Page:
Selam everyone! Since rolling decisions’ results are “rolling” in, this week’s post will be about waitlists and gap years! If you’ve applied to a bunch of colleges before, chances are you’ve been waitlisted to a couple of them. Being waitlisted for a college means you’ve been put on a list of applicants to whom a school might or might not offer admission to. Now if this happens don’t be bummed at all since there are certain things you can do to increase your chances of getting off the waitlist. You can raise your grades, you can take part in extracurriculars or internships, and participate in other aspects of the college application. Then you can write a letter to the school’s dean of admissions to talk about the new things you have done since your initial application. Also, it’s important to inform the school that you’re eager to join the college even if you’re on the waitlist since there’s this hidden thinking that you might have gone to another school during regular decisions.

On the other hand, some of you may have decided to take a gap year after graduating to focus on your applications, not getting the colleges you wanted, financial reasons, life crisis, coronavirus, etc. If so, there are a couple of things we want you to be aware of. The first is to be intentional with your gap year. Some of you might be taking this time to focus on aspects of your application you felt could be better. This may be test results, your common app, college essay, supplement essays, extracurriculars, etc. If your common app and essay were your weaker points, more time can be extremely beneficial since you can use it to have as many people offer you feedback and you yourself can workshop it more using the internet/books. With testing, you can take more practice tests to improve and stabilize your results (take caution however that improvement in testing is mostly dependent on you learning from your mistakes rather than simply taking more tests so make sure you’re taking the time to really understand and strengthen your weaknesses). Also, take this time to do further research on the schools you want to go to and what they look for in their applicants and applications so you can further distinguish yourself amongst the applicant pool.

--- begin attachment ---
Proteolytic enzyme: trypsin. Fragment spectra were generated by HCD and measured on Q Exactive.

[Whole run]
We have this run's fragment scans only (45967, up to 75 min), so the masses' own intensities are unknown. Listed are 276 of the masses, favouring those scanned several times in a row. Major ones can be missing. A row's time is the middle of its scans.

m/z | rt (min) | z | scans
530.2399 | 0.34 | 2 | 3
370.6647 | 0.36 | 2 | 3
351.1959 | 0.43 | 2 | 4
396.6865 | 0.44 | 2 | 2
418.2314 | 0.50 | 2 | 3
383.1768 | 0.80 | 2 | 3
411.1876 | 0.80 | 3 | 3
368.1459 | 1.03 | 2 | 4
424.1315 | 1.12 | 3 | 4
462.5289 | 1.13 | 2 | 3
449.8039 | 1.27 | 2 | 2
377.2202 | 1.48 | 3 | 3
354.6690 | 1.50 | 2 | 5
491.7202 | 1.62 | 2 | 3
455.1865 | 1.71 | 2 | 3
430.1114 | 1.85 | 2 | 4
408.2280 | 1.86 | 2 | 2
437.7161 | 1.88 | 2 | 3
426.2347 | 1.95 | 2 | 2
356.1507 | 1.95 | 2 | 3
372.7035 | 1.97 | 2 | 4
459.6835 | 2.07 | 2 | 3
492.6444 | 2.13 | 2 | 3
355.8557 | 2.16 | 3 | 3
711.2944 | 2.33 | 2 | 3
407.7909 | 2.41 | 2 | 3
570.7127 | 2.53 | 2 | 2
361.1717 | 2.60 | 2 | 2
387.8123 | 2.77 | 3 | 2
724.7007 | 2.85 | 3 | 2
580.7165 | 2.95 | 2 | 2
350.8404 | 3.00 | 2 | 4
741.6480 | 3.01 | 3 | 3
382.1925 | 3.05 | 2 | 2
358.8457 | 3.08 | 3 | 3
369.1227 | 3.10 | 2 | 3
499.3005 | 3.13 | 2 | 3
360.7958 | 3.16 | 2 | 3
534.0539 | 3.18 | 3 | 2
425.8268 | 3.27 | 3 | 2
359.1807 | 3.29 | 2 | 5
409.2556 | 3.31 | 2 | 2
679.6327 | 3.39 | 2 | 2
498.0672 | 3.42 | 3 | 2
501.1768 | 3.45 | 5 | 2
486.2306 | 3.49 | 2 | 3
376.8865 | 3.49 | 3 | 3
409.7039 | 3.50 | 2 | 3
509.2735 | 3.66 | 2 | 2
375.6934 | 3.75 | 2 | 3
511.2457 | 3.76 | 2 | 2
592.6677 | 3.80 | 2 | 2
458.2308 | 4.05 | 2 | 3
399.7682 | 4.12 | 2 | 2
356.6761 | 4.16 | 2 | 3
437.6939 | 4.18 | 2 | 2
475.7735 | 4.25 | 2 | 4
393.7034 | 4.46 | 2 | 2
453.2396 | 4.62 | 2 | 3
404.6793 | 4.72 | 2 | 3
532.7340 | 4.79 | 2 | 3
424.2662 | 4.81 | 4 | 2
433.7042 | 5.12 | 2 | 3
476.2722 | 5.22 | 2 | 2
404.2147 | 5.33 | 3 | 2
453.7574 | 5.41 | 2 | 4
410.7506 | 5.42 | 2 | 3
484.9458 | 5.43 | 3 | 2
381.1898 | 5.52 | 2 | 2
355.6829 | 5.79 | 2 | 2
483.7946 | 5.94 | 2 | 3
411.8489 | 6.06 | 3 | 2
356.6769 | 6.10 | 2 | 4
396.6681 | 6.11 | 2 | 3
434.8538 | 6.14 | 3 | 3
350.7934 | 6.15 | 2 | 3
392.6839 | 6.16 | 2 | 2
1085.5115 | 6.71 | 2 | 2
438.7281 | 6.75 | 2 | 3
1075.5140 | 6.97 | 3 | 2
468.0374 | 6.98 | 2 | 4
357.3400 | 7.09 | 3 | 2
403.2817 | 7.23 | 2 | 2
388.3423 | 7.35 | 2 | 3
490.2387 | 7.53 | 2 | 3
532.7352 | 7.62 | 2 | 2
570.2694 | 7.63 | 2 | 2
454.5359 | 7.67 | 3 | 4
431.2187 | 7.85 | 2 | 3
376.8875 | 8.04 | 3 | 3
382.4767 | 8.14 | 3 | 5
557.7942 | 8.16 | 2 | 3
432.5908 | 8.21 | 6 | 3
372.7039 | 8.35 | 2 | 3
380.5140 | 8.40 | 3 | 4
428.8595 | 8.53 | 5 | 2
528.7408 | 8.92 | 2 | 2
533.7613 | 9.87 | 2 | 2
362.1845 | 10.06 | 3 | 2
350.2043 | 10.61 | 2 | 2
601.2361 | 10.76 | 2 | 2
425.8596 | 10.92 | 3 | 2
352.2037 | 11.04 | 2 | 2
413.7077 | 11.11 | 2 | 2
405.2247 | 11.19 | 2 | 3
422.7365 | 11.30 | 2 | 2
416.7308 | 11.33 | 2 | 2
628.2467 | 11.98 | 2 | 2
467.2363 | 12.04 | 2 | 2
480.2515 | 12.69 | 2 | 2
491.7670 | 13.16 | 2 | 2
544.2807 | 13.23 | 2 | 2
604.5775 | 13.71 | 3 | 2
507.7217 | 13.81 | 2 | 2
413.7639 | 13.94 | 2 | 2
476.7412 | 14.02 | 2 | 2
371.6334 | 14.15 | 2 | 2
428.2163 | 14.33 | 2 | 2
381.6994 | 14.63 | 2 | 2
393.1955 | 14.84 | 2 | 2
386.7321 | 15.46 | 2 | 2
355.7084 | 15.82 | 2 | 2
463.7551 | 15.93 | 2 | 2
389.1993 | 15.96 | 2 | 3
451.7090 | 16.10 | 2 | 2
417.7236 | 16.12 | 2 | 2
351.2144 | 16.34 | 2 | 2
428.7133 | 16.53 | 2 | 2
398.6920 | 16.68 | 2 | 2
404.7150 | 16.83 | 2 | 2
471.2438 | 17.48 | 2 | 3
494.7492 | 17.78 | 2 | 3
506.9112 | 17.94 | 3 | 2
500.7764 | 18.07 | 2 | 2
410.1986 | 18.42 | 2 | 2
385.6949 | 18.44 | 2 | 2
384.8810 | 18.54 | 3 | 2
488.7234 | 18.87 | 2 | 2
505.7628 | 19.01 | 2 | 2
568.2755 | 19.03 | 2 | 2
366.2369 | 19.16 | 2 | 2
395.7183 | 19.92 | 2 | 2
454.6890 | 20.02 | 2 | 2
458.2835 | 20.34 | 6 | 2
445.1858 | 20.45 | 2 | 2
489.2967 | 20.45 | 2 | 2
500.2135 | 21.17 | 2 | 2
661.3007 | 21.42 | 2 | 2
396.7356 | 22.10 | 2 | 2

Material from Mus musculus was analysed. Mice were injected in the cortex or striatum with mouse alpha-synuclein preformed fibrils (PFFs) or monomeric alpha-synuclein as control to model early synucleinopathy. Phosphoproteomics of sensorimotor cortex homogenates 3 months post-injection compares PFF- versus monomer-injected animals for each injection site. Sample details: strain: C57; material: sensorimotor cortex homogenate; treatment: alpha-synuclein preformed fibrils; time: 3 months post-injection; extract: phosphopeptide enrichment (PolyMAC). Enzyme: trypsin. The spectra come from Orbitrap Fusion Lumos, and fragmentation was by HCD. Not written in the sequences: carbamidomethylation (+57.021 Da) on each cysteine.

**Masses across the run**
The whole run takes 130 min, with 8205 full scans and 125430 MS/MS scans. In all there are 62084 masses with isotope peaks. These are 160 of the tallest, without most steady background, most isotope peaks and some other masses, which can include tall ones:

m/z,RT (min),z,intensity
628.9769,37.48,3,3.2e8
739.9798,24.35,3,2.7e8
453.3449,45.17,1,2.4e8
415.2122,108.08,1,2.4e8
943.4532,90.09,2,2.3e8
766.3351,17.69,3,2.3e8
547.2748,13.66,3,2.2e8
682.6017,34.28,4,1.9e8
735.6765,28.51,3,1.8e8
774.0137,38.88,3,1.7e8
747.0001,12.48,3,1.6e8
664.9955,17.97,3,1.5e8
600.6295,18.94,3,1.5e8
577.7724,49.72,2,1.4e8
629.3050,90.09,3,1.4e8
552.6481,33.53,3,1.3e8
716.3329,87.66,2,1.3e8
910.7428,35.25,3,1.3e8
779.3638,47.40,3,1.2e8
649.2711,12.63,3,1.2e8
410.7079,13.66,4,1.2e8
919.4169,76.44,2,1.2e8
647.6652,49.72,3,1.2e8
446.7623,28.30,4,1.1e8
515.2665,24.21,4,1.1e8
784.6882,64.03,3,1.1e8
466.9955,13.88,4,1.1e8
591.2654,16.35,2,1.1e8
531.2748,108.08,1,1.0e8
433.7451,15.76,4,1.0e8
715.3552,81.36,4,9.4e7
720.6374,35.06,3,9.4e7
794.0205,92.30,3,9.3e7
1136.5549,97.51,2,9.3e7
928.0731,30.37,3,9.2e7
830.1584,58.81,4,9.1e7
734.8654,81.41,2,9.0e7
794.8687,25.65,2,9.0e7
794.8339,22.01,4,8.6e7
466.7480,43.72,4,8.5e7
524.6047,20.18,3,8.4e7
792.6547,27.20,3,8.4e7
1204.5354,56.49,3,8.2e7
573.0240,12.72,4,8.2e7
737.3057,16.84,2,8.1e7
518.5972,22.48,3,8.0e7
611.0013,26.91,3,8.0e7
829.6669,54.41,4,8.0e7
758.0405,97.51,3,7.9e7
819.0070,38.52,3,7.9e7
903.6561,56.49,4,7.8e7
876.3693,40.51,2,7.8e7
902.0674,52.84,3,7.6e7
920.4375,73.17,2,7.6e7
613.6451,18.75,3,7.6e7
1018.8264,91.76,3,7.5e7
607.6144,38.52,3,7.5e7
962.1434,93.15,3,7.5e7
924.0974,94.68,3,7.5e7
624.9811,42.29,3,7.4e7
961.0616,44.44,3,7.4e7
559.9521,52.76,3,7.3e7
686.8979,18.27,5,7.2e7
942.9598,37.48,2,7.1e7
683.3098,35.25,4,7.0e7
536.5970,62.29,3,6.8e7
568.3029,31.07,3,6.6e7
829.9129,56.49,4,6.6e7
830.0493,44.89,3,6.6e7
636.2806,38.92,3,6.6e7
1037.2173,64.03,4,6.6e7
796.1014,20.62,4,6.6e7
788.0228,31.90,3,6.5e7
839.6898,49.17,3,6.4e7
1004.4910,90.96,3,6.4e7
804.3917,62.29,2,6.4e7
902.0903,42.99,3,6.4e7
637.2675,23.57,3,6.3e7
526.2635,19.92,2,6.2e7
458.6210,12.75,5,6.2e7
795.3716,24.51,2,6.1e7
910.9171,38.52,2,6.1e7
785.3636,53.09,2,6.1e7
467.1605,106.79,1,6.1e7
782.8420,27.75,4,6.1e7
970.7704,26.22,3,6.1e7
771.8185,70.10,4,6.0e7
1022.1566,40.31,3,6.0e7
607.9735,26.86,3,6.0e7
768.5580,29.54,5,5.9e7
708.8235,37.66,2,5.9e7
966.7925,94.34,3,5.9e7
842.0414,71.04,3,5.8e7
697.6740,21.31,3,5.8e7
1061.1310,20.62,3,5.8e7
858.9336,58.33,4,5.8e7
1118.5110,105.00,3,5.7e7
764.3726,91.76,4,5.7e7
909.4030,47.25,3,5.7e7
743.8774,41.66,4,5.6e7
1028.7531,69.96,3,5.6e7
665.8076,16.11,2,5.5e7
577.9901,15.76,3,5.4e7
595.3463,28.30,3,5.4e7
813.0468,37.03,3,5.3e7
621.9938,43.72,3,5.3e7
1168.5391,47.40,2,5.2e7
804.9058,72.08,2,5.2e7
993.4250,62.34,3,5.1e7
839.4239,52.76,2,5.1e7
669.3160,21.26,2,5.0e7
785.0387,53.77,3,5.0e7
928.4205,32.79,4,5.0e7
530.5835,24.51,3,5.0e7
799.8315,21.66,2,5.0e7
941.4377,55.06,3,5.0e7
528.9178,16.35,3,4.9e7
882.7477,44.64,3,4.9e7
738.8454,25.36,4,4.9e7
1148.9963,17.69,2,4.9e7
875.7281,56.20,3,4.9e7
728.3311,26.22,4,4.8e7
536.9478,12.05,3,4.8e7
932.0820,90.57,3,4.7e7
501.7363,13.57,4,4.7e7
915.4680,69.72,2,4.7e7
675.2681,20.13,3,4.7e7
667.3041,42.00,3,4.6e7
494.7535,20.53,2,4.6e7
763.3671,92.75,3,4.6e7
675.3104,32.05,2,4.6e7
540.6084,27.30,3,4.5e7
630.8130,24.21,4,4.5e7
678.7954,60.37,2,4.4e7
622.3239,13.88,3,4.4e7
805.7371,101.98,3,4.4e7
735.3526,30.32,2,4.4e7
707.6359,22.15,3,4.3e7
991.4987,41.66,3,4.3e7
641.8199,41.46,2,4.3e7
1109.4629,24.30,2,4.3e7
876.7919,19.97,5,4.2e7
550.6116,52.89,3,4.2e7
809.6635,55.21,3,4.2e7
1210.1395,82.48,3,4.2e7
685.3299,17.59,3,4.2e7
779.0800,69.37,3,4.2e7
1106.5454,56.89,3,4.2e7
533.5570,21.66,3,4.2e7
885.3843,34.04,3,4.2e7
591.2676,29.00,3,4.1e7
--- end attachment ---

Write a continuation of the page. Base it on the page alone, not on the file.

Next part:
Second, while you’re doing all the above, please make sure to not view your gap year as a setback as it can easily just be a headstart. Getting into college abroad is the beginning while doing well once you’re there requires more effort. If you are fortunate enough to have gotten into college in Ethiopia, have the means to take classes, or simply have access to books or online materials, take full advantage of them especially if they align with your career goals. For instance, you may want to be an economics major and had the chance to get into AAU’s Commerce, take full advantage of your year in Commerce. Or if you have some books just self-study. You may end up going abroad for school later, but you’ll be learning content similar to what you’ve studied in your gap year which means not only can you breathe easier in classes but you can study ahead in the coursework or use that time to focus on extracurriculars, friends, hobbies and/or personal projects. Also, securing opportunities abroad is still somewhat based on luck so the future will remain uncertain. Therefore, doing the above strengthens yourself for opportunities within Ethiopia as well as abroad. So again, be intentional with your gap year as quite a bunch of us have done the same and tried to make good use of it to better our applications and ourselves. Thanks for reading and please take care of yourselves in the coming months!

The Author is a graduate of Columbia’s class of 2020 and is now working at IBM as a Software Engineer.